Sports gambling bill still alive in Ky. General Assembly
LEXINGTON, Ky. (WKYT) - Lawmakers return to Frankfort Wednesday to focus on overriding several high-profile bills vetoed by Governor Andy Beshear.
It will also be lawmakers’ last chance to pass legislation, including the sports betting bill. Supporters are using new data to back up their case, showing more than half a million sports bets by Kentuckians were blocked just last month.
It’s an attraction that supporters say would appeal to companies in Kentucky.
“It is a way to provide options for skilled workforce, trying to attract businesses. And trying to attract talent,” said John Cox with the Kentucky Chamber of Commerce.
It’s down to the wire if sports betting legislation will pass through the Kentucky Senate this week. Supporters, like the Kentucky Chamber of Commerce, are hoping their message of how the commonwealth will benefit, is enough to call it for a final vote.
“Everybody else has it. We don’t see major problems coming from it. And those are just dollars going to other states,” Governor Beshear said.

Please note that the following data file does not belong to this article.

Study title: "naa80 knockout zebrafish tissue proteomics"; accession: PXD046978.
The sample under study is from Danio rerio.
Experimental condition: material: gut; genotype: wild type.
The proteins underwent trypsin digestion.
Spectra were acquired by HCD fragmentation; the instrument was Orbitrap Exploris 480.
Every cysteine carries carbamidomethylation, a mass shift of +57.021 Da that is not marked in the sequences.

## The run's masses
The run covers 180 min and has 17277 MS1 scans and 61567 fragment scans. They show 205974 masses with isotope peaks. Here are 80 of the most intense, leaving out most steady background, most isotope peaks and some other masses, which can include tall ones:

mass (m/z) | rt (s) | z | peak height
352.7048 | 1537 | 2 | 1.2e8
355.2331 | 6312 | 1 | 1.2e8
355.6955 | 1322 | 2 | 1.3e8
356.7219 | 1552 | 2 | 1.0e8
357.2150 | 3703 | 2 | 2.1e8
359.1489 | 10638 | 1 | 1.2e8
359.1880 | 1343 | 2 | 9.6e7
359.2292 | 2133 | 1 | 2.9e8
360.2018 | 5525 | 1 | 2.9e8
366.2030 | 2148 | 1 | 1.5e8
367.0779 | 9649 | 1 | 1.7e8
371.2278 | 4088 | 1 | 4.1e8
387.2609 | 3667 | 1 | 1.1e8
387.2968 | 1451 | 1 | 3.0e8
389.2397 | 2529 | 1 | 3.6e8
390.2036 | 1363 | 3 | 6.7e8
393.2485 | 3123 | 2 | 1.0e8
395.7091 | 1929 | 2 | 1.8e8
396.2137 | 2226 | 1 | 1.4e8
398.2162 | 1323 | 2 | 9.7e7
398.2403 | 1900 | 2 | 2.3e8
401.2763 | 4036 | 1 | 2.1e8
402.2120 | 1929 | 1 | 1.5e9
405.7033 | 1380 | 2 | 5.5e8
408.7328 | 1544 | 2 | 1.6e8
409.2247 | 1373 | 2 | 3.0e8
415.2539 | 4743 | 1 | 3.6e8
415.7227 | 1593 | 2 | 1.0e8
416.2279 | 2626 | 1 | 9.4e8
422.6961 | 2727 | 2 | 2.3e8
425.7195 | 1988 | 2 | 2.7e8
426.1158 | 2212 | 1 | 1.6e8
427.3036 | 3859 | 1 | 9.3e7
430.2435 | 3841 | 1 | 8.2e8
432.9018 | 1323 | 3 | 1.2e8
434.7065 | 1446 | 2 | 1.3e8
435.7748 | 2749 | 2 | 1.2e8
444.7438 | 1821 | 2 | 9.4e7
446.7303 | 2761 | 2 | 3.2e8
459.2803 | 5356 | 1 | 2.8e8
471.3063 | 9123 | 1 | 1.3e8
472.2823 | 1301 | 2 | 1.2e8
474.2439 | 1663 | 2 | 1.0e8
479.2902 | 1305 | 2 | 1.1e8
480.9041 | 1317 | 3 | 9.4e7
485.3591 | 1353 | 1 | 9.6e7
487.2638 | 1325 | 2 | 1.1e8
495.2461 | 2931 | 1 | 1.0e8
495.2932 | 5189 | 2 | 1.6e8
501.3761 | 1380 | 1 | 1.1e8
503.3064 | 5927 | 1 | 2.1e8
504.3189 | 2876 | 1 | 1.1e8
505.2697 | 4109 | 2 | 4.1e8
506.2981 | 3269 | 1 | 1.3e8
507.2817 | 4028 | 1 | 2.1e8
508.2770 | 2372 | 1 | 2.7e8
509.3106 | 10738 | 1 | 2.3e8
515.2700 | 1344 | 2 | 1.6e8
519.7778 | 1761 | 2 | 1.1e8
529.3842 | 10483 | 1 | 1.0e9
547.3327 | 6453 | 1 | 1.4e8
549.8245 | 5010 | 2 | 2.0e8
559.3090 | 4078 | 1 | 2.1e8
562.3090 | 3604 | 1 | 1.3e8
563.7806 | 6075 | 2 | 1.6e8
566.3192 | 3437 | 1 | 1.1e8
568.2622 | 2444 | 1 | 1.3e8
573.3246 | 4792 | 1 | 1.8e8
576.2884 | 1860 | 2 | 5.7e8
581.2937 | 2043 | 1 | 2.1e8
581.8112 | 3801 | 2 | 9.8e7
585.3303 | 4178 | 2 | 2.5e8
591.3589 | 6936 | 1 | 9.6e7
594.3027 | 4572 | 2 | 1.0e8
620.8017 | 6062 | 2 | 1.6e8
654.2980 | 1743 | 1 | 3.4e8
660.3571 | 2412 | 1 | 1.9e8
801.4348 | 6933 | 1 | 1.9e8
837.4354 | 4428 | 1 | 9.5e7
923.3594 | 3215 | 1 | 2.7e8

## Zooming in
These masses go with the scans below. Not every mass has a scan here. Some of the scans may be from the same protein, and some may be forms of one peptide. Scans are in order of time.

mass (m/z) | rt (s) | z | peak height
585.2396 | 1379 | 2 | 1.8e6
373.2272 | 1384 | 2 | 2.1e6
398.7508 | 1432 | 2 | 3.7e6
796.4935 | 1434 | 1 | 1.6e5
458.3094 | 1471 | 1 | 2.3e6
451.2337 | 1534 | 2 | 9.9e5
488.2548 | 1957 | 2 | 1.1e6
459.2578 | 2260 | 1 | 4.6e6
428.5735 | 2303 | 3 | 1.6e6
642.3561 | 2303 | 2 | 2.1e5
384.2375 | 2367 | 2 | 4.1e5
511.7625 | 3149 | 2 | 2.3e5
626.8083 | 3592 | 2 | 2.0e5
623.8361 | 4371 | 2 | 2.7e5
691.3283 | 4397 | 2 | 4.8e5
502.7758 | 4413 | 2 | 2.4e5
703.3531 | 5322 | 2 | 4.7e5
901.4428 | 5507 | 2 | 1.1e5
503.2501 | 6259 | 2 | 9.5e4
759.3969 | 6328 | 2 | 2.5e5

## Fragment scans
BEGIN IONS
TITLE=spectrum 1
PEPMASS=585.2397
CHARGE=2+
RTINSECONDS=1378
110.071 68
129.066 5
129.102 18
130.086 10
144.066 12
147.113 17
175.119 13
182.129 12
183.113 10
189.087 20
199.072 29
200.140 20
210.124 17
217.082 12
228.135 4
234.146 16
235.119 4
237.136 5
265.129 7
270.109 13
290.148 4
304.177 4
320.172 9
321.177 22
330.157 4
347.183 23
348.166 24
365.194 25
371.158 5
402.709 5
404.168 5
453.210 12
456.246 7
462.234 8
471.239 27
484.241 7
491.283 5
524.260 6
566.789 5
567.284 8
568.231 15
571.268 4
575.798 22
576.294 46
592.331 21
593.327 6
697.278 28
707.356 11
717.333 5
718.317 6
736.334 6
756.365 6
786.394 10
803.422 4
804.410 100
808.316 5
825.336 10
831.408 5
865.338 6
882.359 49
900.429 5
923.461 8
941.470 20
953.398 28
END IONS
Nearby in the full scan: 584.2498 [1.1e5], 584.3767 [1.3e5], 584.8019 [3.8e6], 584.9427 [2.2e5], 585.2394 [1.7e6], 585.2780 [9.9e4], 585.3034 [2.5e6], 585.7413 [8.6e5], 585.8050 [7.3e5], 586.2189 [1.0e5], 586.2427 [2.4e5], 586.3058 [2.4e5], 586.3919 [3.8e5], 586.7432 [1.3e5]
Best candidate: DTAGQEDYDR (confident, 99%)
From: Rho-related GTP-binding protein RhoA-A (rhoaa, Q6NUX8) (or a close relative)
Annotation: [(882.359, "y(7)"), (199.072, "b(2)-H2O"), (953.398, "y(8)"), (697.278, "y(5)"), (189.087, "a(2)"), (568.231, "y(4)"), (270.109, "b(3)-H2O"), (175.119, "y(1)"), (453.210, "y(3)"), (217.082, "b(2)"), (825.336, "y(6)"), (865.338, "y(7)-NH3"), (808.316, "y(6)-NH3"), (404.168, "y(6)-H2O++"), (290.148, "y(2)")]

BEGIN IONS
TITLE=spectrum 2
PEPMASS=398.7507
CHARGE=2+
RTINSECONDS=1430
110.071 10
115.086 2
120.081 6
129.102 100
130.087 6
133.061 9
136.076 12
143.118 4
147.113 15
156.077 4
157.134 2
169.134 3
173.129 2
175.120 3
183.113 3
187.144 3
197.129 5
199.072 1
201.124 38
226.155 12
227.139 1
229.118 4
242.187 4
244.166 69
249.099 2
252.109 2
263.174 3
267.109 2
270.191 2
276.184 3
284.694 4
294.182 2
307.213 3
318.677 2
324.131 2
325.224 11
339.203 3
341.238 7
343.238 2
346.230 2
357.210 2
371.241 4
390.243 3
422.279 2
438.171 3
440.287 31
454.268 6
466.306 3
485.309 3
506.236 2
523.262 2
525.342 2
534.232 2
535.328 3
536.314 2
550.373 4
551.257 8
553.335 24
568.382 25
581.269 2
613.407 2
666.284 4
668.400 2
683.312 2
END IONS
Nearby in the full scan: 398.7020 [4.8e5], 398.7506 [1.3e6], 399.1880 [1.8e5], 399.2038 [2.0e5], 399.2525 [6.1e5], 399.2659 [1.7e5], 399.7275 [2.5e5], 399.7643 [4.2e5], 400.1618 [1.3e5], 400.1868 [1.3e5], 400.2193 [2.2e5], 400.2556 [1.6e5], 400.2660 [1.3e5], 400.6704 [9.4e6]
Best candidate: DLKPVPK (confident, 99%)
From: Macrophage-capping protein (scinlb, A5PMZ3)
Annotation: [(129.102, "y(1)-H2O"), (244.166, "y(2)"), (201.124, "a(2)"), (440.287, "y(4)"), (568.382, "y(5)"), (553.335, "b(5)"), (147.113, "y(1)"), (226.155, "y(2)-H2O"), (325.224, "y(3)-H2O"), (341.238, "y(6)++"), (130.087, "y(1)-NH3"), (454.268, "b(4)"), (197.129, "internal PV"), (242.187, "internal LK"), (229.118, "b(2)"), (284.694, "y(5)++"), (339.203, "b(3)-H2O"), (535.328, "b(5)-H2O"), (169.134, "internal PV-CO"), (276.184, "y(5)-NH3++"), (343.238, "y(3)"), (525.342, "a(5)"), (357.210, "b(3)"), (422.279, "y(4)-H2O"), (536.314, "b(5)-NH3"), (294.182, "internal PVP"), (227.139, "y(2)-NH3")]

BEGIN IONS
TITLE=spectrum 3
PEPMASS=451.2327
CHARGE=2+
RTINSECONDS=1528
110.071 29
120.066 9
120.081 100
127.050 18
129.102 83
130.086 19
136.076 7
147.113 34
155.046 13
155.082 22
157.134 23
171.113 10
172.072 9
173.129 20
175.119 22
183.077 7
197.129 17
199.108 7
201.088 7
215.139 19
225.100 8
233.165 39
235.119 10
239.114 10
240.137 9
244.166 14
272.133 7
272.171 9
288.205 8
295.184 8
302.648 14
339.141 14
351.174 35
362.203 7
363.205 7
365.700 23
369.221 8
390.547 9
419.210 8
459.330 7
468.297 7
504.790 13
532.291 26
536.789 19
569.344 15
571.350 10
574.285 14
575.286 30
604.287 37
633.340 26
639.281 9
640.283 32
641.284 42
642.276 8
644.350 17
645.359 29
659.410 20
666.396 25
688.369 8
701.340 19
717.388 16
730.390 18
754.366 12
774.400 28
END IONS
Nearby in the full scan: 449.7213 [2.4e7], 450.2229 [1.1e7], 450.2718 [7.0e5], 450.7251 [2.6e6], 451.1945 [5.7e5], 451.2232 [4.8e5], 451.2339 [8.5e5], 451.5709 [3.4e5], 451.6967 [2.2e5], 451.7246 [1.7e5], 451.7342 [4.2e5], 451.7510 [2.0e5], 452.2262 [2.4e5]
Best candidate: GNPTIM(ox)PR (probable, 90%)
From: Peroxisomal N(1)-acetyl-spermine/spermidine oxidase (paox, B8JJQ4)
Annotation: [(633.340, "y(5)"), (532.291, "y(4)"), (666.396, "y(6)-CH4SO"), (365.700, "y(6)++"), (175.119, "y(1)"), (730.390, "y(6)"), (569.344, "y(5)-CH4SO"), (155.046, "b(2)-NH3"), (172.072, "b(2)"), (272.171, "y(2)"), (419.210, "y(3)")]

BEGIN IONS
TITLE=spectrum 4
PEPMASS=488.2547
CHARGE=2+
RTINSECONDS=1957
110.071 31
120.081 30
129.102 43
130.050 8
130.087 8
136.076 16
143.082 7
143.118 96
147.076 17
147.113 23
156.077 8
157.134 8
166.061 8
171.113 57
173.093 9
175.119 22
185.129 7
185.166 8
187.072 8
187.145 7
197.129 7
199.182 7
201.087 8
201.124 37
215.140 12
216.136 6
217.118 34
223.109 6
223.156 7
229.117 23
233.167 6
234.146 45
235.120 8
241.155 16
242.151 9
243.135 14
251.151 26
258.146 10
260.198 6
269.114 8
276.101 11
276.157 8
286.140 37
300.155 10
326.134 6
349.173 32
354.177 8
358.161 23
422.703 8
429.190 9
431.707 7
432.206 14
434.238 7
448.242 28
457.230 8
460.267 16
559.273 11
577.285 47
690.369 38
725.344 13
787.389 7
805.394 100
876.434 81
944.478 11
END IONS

Senate President Robert Stivers argues there isn’t a fiscal issue sports betting would solve, and Kentucky has bigger draws with horse betting, and the bourbon tourism.
“It’s not the main course when you start thinking about horse racing, and those things. It’s not going to generate a lot of money. I just think it creates a lot of division in my caucus. Because of that, I don’t really want to deal with the issue,” Stivers said.
A poll released by the chamber shows the wide range of support for the legislation. A new report released by GeoComply details an apparent interest. Last month, there were more than 530,000 attempts to place a bet in Kentucky were blocked. Data also identified 41,000 unique sportsbook accounts in Kentucky. But not everyone is on board. Kentucky Baptist Convention shared a tweet Monday calling for people to call Senators to oppose House Bill 606.
“You see so many different Kentuckians from all over different areas going to different states, just crossing the border, placing a bet, and going back,” Cox said.
Driving money that supporters say could stay right here in the commonwealth.
Bill sponsor Representative Adam Koenig said he has been talking to Senators. Some say yes to the bill, some say no, and others who are “keeping their cards close to the vest.”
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